Key to Suspended Animation? Sewer Gas

Researchers have discovered that exposure to hydrogen sulfide - the chemical that gives sewer gas and rotten eggs their putrid smell - can put mice in a state of suspended animation. If similar exposure could do the same for humans, it could open up whole new areas of medicine and experimental research.

Company Promises $1-Per-Gallon Ethanol at US Pumps

If all goes to plan, ethanol may be appearing at US pumps at $1 per gallon, according to an article at

Tornado Power - A Future Energy Source?

Retired scientist Louis Michaud has plans to generate tornadoes near power plants that could provide a 40% increase in the plants' power output. If the concept works, it could dramatically cut down on the need for building new power plants, instead creating energy from the waste heat of existing plants.

Researchers Creating Camera With 12,616 Lenses

Researchers from Stanford are developing a camera with thousands of tiny pixels, where clumps of 256 pixels act like an independent lens. The lenses can capture images from different angles, producing a high-res, 3-D "depth map" where every object in the image is in focus.

Chemists Develop Environmentally Friendly Fireworks

Scientists are creating fireworks made of chemicals that don't pollute the atmosphere. These environmentally friendly fireworks could also offer better color quality and intensity than conventional fireworks.

Researchers Pinpoint Gene That Spreads Breast Cancer

Researchers have found that a single gene is responsible for controlling more than a thousand other genes that together cause breast cancer to spread to the rest of the body. Identifying this mastermind gene could enable patients to better understand treatment options, and potentially stop the spread of breast cancer.

Bionic Eye Could Restore Sight to the Blind

For the past 20 years, researchers working for the Boston Retinal Implant Project have been developing a bionic eye implant that could restore sight for individuals who have age-related blindness.

Computers Based on Flies’ Brains?

Researchers have discovered that the common blow-fly has a brain that fires neurons in a way that could be replicated by highly efficient next-generation computers.

Computer Chips Could Heat Your Home

In some parts of the world, more than 60% of a home's energy bill goes toward heating. In an effort to reduce some of that expense - and solve a problem of their own at the same time - researchers at IBM in Switzerland are hoping to put computers to the rescue.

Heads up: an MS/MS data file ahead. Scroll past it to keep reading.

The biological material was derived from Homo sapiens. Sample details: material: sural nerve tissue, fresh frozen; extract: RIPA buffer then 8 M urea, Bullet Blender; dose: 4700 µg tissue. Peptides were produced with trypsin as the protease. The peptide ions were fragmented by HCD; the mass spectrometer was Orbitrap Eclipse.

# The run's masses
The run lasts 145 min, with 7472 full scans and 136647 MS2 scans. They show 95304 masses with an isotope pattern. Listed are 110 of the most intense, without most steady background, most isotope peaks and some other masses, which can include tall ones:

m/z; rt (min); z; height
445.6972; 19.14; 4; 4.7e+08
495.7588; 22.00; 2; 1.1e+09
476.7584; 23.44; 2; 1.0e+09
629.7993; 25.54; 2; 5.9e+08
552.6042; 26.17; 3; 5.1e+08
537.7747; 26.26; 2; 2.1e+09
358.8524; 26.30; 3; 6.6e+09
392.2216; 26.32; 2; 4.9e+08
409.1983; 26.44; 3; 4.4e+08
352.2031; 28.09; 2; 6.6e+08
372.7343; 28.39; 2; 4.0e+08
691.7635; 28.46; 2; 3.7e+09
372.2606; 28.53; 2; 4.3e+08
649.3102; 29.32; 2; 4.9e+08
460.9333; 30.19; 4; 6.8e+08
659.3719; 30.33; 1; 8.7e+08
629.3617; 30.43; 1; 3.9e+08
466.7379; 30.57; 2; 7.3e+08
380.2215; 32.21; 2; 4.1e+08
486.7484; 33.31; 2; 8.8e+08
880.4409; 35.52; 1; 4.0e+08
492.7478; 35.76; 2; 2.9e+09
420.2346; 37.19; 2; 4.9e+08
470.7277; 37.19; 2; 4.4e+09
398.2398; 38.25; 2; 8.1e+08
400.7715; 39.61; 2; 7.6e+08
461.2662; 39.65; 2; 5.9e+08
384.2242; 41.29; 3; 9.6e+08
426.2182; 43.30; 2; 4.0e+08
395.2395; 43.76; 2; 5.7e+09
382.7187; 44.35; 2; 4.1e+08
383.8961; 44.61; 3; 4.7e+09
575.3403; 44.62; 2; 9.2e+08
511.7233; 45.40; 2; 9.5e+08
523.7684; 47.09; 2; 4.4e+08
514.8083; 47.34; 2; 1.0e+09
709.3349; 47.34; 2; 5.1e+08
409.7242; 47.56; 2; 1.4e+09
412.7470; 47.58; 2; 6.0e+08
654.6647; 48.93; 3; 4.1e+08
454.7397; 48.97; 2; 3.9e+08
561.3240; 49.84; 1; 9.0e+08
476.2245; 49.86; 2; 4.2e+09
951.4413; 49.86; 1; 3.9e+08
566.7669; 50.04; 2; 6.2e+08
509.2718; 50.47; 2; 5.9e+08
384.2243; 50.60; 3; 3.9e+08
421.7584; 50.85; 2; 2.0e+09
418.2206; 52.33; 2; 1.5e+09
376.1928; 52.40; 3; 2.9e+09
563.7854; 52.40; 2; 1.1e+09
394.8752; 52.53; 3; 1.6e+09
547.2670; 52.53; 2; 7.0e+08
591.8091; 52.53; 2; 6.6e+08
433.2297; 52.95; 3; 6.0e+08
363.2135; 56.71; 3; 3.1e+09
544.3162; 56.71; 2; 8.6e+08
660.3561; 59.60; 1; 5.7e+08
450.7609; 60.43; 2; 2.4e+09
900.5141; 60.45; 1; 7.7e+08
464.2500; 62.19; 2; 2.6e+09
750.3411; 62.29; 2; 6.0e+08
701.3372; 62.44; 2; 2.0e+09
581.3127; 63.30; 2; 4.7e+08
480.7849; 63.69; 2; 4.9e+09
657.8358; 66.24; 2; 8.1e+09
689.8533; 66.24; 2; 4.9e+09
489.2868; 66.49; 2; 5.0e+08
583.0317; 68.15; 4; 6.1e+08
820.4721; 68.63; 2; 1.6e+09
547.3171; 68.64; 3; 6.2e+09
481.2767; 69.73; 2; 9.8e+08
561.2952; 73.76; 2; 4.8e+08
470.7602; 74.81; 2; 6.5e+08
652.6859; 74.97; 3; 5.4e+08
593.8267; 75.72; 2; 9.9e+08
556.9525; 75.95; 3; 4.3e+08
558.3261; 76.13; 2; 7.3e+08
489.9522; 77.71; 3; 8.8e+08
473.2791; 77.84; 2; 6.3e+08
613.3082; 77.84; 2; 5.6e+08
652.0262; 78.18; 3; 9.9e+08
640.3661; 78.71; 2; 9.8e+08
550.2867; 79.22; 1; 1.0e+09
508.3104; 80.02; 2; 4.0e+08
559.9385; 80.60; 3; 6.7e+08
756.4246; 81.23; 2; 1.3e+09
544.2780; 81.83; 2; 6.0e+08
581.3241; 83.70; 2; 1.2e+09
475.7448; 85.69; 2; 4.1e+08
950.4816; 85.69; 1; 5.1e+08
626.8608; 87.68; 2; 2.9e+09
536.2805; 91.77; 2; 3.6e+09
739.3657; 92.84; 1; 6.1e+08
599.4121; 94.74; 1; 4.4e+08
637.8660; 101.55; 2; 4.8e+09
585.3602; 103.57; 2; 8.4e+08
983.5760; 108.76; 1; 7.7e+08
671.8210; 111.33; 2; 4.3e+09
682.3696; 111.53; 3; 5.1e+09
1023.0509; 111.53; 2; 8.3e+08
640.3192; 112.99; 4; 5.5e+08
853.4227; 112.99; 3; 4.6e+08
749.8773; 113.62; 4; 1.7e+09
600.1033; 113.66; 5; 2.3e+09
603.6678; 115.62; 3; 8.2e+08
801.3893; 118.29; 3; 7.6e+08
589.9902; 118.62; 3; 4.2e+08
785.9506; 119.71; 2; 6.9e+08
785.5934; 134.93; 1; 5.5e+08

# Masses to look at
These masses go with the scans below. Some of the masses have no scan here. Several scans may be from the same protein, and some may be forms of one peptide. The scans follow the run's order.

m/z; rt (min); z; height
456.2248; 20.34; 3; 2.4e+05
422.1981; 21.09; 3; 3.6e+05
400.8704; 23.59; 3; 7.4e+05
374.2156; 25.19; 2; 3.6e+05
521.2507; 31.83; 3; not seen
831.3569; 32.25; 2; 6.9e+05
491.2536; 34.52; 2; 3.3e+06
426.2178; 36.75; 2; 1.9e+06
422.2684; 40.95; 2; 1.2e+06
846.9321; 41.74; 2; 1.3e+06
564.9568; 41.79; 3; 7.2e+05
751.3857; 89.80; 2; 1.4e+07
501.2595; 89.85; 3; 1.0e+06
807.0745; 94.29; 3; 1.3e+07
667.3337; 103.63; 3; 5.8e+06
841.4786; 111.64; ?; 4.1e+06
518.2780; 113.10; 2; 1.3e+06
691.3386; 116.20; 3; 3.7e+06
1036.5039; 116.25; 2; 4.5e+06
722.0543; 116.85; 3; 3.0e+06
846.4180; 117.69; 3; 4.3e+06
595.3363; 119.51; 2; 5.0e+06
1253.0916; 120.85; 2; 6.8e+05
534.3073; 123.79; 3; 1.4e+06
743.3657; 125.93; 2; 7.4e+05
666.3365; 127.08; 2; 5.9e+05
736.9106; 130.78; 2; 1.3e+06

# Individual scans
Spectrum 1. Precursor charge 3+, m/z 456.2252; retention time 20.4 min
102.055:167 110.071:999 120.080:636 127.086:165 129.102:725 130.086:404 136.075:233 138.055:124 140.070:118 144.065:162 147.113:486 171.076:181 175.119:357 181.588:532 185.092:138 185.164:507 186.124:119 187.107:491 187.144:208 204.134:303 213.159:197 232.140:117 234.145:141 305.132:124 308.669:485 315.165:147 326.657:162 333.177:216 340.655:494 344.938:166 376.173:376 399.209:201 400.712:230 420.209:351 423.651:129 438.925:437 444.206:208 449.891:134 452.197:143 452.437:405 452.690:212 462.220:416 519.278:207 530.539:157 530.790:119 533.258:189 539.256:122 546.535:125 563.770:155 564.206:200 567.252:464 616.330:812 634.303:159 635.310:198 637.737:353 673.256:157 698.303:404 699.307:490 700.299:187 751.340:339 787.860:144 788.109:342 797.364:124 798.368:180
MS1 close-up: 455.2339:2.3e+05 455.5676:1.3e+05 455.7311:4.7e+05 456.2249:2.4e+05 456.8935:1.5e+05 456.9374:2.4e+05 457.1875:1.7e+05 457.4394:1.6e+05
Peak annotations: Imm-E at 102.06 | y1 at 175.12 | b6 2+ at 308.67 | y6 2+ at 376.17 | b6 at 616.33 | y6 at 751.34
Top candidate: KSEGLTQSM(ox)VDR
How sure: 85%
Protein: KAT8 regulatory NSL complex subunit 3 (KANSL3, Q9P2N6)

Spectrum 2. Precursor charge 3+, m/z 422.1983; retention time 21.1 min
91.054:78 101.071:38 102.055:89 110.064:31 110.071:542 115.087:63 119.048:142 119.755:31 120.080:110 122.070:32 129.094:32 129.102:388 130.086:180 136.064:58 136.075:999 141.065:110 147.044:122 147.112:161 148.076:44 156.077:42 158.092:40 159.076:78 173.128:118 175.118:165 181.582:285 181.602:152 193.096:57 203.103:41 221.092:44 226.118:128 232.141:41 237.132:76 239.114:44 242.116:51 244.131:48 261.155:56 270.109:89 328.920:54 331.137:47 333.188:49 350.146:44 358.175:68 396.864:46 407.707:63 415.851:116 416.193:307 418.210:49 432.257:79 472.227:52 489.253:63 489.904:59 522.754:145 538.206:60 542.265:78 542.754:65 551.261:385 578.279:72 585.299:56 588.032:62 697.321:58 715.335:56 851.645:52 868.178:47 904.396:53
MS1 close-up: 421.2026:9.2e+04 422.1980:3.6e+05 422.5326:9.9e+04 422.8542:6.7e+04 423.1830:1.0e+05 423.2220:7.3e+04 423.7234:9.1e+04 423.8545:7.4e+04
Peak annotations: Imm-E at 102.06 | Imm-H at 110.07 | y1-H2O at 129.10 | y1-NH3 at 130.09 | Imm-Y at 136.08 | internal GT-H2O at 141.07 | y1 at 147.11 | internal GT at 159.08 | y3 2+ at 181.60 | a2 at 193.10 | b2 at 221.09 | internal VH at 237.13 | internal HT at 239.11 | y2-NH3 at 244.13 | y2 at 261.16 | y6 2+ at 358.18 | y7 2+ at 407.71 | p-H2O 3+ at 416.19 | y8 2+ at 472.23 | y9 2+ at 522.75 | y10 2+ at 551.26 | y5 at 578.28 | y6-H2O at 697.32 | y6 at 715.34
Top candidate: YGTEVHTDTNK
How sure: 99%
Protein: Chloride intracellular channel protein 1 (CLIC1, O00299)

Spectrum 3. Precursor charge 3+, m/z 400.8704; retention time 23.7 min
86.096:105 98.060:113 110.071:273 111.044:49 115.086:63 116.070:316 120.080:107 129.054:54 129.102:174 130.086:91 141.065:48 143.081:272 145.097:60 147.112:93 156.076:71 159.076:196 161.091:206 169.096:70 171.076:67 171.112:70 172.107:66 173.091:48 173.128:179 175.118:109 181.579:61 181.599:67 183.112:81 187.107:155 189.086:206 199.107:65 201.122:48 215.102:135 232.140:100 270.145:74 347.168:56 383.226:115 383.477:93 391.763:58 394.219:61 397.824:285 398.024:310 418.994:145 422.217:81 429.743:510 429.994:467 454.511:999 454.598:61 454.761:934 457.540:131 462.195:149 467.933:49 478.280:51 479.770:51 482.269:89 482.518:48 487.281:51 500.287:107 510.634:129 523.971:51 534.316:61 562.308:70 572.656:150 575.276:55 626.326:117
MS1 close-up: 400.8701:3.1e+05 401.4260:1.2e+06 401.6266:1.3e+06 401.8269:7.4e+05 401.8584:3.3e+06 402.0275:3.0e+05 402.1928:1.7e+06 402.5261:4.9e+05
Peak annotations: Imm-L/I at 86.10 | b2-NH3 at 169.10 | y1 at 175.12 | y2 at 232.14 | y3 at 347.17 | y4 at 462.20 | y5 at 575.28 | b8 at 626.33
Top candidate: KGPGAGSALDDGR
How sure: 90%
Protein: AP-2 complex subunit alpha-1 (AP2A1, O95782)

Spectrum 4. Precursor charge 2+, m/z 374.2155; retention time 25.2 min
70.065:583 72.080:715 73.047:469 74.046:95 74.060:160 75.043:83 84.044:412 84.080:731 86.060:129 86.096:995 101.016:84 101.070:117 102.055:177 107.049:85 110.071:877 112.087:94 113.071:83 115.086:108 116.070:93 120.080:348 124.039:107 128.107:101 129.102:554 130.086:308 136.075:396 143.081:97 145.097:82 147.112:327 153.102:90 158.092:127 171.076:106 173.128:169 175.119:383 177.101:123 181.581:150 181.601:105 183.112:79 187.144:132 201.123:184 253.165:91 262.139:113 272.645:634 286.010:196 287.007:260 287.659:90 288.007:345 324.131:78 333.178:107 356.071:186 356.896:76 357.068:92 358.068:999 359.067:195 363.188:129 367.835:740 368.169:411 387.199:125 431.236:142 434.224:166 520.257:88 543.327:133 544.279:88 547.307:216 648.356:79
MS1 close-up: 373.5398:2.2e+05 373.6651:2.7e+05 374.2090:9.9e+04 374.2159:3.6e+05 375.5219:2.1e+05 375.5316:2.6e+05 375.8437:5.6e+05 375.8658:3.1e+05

Does Aromatherapy Really Work?

The concept of using smells to affect one's health has been around since the ancient Egyptians and Greeks. Today, a small minority of people - mostly Westerners - swear by the health benefits of aromatherapy to cure a variety of ailments.

Scientists Clone Fluorescent Green Pigs

A fluorescent green mother pig has recently given birth to eleven piglets, two of which also glow green under ultra-violet light like their mother.

Laser Detects Your Exhaled Breath, Potential Diseases

The gases you breathe out may provide a mirror of what's going on inside your body. In an effort to detect the minute traces of gases that may point to diseases such as cancer and asthma, researchers have developed a laser for low-cost, highly sensitive breath analysis. read more »

Broken Rubber Bands Fixed Like Magic


Scientists show how to cut a rubberband in two, and then put it back together again. read more »

Ocean Explorers Sail into Storms to Understand Carbon Cycle

In a modern-day sea voyage, researchers plan to seek out the strongest winds in order to better understand the effect of weather conditions on the carbon cycle. read more »

Just Add Sunlight for Clean Clothes

Researchers have developed self-cleaning wool, where all that is needed to get rid of stains and dirt is sunlight. Instead of throwing your clothes in the washing machine, you'd just hang them up in the sun for a few hours. read more »

Scientists Invent Cheap Hydrogen Production Method


Engineers from Purdue University have developed a technique for producing hydrogen at a cost that would be competitive with other energy technologies. read more »

What Will the World Look Like in 2100?

Here's a look back at the top engineering achievements of the 20th century, and the biggest engineering challenges of the 21st. read more »

Why You Should Plan to Party When You’re 70


Do you ever dream about the wild parties you'll have when you're 70 years old? If not, maybe you should - for the sake of your health. A new study shows that young people who view old age as a miserable time of life are more likely to engage in binge drinking, smoking, eating junk food, and other unhealthy habits than their peers who have a more positive perspective of old age. read more »

Generate Your Own Electric Current with a Power Shirt









Scientists have designed a fabric covered with nanowires that generates electric current due to any kind of motion. Wearing a shirt made of this fabric could enable wearers to power their iPods and other small devices simply with their body movements. read more »

Wind-Powered Air Conditioning

High power bills due to blasting the air conditioning in the summer can be a drag. Recently, researchers from the Malaviya National Institute of Technology in India have designed a natural, passive method for keeping indoor environments cool during hot summer days. read more »